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Cormorants, Point Bonita

There is no consistent difference between cormorants and shags (Austin Powers fans, clear your minds :-) ). The Family Phalacrocoracidae includes 40 species of comorants and shags. Cormorants and shags are medium-to-large coastal (rather than oceanic) seabirds. The photo above was taken of cormorants at Point Bonita, but you can also see them in many other places, including the electrical towers in San Francisco Bay near Highway 92 on the San Mateo Bridge (please do not become too absorbed in the birdwatching :-) ). The birds range all over the world, except for the central Pacific islands.

All species are fish-eaters and also eat small eels and water snakes. The birds dive from the surface and use their feet to swim underwater. Some cormorants have been tracked on depth gauges as deep as 147.6 feet (45 m). After fishing, cormorants dry their wings in the sun, since their feathers lack the waterproofing common in most seabirds. Cormorants nest in colonies in trees, rocky islets, and cliffs. There is typically only one brood each year, and the young cormorants are fed by regurgitation.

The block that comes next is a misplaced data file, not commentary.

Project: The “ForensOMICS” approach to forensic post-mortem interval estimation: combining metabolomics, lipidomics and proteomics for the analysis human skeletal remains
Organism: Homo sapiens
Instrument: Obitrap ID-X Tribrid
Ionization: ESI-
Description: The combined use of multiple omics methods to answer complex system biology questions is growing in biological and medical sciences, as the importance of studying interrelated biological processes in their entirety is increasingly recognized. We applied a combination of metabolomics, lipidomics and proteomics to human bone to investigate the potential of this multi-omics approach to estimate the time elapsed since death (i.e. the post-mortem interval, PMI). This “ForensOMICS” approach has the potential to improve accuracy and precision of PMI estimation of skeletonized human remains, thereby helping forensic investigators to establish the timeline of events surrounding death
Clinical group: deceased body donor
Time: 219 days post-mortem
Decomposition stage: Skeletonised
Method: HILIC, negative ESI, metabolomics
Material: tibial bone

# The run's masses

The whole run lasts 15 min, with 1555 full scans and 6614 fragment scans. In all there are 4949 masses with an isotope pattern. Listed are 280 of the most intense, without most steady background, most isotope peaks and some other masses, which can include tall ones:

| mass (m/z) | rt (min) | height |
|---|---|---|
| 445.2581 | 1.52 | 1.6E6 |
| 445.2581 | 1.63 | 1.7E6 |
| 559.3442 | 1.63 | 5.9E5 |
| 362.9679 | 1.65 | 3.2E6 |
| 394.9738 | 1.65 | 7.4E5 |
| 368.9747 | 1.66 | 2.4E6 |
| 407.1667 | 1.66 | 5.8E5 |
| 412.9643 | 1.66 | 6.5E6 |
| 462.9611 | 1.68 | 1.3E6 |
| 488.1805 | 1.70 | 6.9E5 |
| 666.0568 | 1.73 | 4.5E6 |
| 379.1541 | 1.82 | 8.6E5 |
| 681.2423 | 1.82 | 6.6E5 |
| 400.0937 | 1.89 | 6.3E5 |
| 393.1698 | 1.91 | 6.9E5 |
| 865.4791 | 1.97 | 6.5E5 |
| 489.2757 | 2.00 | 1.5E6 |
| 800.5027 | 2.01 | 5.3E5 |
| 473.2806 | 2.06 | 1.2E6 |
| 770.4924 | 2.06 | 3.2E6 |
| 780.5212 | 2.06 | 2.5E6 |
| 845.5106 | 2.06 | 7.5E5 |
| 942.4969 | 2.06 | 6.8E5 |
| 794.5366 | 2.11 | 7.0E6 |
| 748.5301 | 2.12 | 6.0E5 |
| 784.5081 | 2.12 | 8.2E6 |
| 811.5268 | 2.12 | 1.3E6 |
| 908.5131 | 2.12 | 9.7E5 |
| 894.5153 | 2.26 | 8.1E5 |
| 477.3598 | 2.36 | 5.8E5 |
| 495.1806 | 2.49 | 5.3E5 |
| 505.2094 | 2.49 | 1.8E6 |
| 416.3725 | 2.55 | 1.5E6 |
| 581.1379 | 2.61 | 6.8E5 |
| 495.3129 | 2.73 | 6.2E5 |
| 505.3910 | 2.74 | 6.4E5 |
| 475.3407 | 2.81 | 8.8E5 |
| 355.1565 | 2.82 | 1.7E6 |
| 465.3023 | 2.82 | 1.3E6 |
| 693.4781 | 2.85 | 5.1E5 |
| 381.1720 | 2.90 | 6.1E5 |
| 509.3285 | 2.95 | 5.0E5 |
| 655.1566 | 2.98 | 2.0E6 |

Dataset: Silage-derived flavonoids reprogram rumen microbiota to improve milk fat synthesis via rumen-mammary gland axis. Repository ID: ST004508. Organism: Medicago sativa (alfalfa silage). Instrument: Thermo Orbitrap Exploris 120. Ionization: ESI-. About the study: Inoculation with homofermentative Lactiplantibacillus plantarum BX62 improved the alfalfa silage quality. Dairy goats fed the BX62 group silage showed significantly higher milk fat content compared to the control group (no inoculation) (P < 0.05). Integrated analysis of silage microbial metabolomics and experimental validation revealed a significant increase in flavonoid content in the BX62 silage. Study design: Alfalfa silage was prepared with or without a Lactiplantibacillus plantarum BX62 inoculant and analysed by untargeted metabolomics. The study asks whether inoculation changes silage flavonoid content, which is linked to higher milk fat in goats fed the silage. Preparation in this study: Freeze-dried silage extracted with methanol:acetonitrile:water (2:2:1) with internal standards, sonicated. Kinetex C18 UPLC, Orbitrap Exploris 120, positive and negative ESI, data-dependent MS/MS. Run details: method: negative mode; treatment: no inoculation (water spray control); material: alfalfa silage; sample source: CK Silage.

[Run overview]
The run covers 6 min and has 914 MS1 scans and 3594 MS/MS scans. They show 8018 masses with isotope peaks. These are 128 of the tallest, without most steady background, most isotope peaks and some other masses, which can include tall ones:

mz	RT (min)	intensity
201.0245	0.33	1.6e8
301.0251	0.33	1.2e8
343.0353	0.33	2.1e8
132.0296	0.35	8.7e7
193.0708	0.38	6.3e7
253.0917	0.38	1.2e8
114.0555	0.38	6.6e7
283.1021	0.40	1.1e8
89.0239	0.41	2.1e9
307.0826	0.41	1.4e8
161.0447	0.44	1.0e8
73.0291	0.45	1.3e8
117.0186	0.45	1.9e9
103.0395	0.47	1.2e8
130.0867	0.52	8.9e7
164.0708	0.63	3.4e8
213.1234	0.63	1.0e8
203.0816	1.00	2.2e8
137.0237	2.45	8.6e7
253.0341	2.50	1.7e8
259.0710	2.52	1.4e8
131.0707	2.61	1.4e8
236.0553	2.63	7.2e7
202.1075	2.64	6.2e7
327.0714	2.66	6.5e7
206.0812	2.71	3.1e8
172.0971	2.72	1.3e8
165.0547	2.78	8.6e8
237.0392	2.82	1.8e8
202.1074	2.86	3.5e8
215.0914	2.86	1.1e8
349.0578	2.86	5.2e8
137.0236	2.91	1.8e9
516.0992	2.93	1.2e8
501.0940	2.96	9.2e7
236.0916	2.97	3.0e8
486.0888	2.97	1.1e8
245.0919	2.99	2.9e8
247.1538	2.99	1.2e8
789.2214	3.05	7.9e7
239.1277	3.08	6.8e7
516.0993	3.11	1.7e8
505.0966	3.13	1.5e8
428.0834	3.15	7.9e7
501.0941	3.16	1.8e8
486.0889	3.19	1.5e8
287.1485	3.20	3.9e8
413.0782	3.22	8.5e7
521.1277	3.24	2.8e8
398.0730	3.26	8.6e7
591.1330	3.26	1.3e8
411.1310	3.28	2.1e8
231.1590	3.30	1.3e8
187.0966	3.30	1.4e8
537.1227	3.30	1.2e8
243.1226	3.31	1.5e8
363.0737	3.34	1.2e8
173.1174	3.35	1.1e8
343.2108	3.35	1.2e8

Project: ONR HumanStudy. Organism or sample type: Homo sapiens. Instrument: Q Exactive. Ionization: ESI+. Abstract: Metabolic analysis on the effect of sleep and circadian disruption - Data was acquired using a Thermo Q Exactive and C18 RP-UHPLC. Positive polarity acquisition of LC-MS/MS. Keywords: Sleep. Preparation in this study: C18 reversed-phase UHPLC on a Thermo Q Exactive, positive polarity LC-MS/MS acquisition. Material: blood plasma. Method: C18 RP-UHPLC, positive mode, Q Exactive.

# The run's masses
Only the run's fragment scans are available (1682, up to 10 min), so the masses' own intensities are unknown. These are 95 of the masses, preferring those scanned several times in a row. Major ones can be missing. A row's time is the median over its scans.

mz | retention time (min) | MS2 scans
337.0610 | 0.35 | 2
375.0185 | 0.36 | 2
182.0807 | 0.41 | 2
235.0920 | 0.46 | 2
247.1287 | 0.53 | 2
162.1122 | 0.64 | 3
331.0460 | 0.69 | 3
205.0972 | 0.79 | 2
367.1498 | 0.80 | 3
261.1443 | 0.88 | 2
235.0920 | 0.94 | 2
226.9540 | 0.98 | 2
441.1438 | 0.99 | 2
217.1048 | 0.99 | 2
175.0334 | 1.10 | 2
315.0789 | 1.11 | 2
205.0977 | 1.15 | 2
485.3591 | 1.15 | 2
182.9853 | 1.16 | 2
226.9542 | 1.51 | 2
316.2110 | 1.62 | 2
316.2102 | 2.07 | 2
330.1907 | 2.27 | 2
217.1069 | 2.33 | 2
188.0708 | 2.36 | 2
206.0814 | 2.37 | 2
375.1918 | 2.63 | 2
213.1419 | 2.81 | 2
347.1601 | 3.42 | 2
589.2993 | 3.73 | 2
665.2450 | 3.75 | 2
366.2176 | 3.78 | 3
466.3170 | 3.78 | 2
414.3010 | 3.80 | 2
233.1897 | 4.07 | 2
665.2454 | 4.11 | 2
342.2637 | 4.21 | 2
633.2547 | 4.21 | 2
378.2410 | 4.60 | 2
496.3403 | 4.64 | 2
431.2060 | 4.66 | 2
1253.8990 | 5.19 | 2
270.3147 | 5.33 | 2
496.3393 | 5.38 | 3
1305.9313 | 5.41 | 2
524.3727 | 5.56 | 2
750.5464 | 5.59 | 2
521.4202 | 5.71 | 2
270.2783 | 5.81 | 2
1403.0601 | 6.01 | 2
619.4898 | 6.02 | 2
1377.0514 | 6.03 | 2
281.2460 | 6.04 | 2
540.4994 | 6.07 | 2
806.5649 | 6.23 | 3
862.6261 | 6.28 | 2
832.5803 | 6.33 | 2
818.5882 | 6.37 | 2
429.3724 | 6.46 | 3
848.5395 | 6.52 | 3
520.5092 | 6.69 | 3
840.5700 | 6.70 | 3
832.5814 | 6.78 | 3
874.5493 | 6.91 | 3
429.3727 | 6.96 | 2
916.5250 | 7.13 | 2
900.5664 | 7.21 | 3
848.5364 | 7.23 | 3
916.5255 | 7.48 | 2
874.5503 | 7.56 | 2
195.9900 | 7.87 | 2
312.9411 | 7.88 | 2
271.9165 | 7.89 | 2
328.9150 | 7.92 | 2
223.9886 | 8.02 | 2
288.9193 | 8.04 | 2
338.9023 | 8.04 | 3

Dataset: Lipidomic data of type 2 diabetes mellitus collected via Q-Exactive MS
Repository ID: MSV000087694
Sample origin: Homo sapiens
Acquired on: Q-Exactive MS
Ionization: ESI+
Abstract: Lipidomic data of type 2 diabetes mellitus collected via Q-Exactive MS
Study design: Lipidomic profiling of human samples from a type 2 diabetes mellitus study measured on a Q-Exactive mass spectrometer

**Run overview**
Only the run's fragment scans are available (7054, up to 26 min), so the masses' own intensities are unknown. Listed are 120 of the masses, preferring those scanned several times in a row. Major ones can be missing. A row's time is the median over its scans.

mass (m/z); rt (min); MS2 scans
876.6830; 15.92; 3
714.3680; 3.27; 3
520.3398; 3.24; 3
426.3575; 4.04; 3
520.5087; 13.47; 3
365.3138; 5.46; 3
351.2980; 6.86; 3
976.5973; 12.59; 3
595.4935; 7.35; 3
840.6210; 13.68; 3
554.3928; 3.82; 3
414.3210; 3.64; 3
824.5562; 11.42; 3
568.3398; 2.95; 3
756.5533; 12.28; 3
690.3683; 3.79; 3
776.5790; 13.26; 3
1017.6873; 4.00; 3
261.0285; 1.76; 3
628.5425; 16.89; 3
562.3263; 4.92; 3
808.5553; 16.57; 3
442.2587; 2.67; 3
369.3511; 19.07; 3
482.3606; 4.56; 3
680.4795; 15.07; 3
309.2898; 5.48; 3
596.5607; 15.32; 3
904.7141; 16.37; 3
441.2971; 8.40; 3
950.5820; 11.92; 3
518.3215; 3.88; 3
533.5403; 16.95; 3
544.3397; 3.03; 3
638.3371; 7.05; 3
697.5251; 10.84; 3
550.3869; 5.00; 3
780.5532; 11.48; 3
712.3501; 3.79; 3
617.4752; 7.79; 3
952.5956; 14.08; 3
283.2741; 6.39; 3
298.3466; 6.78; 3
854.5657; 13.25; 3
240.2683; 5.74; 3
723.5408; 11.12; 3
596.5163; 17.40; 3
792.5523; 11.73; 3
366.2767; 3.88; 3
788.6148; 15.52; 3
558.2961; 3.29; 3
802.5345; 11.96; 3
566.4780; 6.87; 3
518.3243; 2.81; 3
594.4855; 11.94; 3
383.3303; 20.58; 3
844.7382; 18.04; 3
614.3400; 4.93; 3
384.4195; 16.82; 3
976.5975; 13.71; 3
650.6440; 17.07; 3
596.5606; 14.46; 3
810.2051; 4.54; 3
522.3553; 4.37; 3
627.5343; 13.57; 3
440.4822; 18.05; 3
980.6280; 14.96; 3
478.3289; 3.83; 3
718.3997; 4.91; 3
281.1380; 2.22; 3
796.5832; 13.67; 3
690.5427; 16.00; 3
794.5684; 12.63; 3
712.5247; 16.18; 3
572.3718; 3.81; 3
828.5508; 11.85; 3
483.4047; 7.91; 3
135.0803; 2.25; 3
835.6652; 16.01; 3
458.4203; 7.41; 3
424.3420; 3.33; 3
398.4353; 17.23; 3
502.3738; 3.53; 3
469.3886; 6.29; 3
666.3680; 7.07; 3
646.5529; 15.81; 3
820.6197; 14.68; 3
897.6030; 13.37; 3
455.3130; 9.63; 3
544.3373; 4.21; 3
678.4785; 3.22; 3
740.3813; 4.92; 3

Cormorants are apparently an ancient group of birds, with similar ancestors as far back as the time of the dinosaurs. HIstorically, humans in China and Japan have exploited the fishing ability of the cormorant by tying the throat of birds so that they could swallow only small fish. When the birds returned to the surface with larger fish in their throats, the fishermen would remove them. In Japan, cormorant fishing is called ukai.

The taxonomy of cormorants is apparently a subject of intense academic debate and is discussed in the Wikipedia article.

As for me, I am just as happy to photograph them.

-Bill at Cheshire Cat Photo™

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